A recently published study conducted by Tufts researchers suggested a diet rich in fruits and vegetables (especially flavonoid-rich choices like apples, pears, berries, and tea) was associated with lower risk of developing Alzheimer’s disease and related dementias. The authors reported that monthly flavonoid intake equivalent to what one would get from eating one and a half apples a month was associated with two- to four-fold higher risk of dementia when compared to consuming flavonoids found in, for example, eight apples, seven and a half cups of blueberries or strawberries, and 19 cups of tea per month. Any plant-rich dietary pattern that includes a variety of fruits and vegetables is likely to provide a level of flavonoids associated with lower risk.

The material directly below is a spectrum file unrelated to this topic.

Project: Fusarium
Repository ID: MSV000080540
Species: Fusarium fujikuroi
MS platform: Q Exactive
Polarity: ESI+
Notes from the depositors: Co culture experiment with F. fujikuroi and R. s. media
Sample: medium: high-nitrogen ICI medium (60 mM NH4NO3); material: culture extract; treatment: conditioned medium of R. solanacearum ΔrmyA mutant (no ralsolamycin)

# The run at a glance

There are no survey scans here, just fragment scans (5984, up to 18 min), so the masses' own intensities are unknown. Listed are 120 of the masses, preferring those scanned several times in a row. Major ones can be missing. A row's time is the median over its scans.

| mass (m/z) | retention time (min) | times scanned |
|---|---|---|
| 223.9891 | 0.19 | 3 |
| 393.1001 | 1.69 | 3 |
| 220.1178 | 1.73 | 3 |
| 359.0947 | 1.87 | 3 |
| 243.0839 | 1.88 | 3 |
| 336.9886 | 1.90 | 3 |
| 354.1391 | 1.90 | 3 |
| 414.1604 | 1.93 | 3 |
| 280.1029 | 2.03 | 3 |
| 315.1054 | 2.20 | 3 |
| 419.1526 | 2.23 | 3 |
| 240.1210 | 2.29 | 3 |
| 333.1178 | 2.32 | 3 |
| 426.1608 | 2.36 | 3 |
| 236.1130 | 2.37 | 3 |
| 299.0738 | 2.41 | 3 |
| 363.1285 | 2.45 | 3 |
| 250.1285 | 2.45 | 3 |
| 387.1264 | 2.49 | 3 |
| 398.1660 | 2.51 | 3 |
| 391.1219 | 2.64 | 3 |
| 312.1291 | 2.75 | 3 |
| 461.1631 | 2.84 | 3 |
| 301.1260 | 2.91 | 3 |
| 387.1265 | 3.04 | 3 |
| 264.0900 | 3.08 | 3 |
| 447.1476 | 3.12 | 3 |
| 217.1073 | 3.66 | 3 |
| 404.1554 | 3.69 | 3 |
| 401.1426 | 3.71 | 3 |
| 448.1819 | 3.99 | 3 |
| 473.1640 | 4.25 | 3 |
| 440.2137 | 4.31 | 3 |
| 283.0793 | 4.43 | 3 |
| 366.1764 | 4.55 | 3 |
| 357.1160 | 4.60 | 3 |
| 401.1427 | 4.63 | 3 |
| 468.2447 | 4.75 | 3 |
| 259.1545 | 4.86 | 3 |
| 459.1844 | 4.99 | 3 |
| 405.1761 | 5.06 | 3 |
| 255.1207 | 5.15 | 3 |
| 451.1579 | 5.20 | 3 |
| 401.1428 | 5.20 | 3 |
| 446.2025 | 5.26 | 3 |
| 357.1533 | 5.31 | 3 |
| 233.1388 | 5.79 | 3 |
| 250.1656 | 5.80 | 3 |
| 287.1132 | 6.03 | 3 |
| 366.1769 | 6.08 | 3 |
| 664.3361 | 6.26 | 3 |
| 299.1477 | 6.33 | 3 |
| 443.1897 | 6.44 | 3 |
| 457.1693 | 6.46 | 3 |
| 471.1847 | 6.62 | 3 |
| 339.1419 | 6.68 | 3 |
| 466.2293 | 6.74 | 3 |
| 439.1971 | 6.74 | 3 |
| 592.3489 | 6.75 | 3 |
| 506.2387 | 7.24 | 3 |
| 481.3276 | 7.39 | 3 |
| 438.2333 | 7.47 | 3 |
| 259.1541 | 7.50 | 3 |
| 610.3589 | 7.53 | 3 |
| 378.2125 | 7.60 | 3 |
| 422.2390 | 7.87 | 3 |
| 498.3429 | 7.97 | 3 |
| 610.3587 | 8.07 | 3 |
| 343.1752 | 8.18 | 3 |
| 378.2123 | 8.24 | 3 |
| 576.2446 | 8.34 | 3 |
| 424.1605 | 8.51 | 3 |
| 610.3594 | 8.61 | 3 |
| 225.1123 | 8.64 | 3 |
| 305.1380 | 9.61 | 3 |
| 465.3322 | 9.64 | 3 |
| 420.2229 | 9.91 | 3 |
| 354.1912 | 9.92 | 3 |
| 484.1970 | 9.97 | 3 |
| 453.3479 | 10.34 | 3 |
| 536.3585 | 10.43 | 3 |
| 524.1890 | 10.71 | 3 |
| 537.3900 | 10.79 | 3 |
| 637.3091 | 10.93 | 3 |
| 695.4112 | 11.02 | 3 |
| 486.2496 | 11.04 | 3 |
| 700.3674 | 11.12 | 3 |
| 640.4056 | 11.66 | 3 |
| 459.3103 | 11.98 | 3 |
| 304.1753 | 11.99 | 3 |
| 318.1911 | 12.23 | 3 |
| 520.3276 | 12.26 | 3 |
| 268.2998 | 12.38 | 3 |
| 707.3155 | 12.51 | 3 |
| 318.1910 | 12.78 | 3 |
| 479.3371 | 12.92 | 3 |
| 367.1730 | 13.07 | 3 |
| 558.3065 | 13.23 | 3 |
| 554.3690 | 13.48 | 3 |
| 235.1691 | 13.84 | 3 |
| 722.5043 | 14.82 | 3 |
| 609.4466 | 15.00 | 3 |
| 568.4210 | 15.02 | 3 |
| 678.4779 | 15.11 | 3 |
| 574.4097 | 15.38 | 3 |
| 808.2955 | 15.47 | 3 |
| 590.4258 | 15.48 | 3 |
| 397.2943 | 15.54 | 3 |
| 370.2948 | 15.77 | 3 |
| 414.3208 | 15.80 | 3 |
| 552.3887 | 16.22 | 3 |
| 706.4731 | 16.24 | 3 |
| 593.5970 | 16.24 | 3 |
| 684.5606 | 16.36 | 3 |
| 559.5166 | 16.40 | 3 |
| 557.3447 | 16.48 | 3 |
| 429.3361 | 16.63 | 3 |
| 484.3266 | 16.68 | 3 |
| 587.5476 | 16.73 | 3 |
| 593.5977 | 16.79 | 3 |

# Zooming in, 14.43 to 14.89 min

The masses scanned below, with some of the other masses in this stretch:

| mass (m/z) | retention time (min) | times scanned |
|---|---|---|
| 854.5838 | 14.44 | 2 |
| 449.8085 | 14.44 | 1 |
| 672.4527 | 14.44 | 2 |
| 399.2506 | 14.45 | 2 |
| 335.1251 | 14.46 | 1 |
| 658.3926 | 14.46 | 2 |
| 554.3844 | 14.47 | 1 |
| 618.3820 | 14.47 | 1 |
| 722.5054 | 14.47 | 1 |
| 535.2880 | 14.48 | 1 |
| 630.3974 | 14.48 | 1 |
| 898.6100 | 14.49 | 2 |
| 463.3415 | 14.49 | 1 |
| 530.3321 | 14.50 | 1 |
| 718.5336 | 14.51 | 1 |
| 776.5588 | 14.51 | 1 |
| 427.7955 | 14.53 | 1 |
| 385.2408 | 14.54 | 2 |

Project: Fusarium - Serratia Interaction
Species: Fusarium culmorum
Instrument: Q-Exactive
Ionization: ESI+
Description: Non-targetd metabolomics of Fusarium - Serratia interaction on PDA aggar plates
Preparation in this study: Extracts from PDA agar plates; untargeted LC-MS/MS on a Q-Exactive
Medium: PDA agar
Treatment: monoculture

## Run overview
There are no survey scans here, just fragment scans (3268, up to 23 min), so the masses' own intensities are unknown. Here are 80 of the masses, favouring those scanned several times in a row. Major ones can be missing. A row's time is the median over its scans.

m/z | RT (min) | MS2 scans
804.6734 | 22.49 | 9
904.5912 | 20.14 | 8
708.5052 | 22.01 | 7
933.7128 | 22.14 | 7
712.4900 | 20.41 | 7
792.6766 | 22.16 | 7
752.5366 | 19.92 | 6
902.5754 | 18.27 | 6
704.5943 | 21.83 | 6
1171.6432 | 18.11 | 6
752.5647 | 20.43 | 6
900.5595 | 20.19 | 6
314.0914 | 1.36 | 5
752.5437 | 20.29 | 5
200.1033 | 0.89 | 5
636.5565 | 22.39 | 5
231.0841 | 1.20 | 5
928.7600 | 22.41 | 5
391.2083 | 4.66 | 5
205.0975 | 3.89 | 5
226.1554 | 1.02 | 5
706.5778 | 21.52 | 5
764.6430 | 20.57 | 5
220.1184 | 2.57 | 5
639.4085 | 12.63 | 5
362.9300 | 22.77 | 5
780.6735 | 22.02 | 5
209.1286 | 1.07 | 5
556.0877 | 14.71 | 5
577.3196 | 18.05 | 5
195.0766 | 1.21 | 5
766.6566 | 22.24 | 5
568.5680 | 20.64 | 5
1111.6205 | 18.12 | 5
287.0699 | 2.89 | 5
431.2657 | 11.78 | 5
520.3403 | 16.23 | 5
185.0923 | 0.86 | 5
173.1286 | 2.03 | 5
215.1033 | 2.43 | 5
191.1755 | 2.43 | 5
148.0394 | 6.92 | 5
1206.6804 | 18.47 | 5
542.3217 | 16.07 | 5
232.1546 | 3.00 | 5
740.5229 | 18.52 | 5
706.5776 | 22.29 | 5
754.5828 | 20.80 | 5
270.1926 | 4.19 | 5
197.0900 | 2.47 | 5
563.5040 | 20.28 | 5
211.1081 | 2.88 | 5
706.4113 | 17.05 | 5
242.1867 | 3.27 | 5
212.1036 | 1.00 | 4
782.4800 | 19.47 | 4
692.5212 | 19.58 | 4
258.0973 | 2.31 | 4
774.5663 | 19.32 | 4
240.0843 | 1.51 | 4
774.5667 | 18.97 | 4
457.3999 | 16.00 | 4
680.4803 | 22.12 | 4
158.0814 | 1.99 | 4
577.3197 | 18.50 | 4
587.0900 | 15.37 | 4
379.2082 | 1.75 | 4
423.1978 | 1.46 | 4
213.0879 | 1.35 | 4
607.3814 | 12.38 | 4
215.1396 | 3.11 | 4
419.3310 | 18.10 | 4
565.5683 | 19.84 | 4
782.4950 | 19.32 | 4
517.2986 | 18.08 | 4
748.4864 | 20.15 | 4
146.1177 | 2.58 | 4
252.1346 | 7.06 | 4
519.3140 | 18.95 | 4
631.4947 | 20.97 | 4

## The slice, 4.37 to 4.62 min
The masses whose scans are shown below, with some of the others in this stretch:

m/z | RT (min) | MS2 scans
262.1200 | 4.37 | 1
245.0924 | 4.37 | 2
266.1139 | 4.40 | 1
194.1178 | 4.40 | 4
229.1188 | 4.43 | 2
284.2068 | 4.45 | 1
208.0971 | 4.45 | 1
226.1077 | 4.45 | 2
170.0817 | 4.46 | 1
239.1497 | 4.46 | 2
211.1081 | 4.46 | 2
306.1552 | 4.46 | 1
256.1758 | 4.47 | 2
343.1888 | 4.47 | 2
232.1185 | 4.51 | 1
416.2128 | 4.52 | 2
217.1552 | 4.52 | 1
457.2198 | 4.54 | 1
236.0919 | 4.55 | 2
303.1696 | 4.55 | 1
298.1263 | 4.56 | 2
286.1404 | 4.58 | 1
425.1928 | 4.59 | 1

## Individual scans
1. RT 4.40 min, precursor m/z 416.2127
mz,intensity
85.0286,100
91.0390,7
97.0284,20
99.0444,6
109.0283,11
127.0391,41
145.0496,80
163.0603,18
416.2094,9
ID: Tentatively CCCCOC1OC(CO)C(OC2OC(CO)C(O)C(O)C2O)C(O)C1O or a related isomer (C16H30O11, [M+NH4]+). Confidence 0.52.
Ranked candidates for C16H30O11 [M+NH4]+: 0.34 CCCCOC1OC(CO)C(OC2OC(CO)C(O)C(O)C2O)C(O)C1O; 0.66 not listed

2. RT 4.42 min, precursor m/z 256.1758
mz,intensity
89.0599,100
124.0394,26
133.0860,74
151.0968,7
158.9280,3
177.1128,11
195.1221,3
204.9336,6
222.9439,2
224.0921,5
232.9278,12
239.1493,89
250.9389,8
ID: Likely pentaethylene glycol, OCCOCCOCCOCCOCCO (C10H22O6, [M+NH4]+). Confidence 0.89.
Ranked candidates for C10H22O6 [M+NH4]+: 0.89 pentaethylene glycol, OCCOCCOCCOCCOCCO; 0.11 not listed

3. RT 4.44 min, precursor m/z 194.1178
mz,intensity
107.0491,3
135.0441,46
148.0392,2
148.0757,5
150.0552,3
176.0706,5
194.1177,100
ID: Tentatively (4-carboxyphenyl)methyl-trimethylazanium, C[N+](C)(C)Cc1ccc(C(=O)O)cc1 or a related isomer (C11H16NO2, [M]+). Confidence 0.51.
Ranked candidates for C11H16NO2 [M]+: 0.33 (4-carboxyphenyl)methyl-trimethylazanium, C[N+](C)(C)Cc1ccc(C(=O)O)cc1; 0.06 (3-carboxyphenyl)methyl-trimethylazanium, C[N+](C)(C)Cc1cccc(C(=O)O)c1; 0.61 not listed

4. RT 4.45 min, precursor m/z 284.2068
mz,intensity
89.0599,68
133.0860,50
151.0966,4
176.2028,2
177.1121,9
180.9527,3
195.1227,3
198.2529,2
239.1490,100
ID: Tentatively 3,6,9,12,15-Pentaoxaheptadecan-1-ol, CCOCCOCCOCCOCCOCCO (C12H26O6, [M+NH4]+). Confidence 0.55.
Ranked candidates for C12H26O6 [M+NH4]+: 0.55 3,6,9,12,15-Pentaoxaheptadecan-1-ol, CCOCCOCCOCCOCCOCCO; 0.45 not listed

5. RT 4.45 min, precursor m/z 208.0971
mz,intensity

The results of this study do not prove cause and effect, and findings are generalizable only to middle-aged or older adults of European descent. That said, the potential to reduce the risk for incurable dementias is yet one more reason to include fruits and vegetables throughout your day.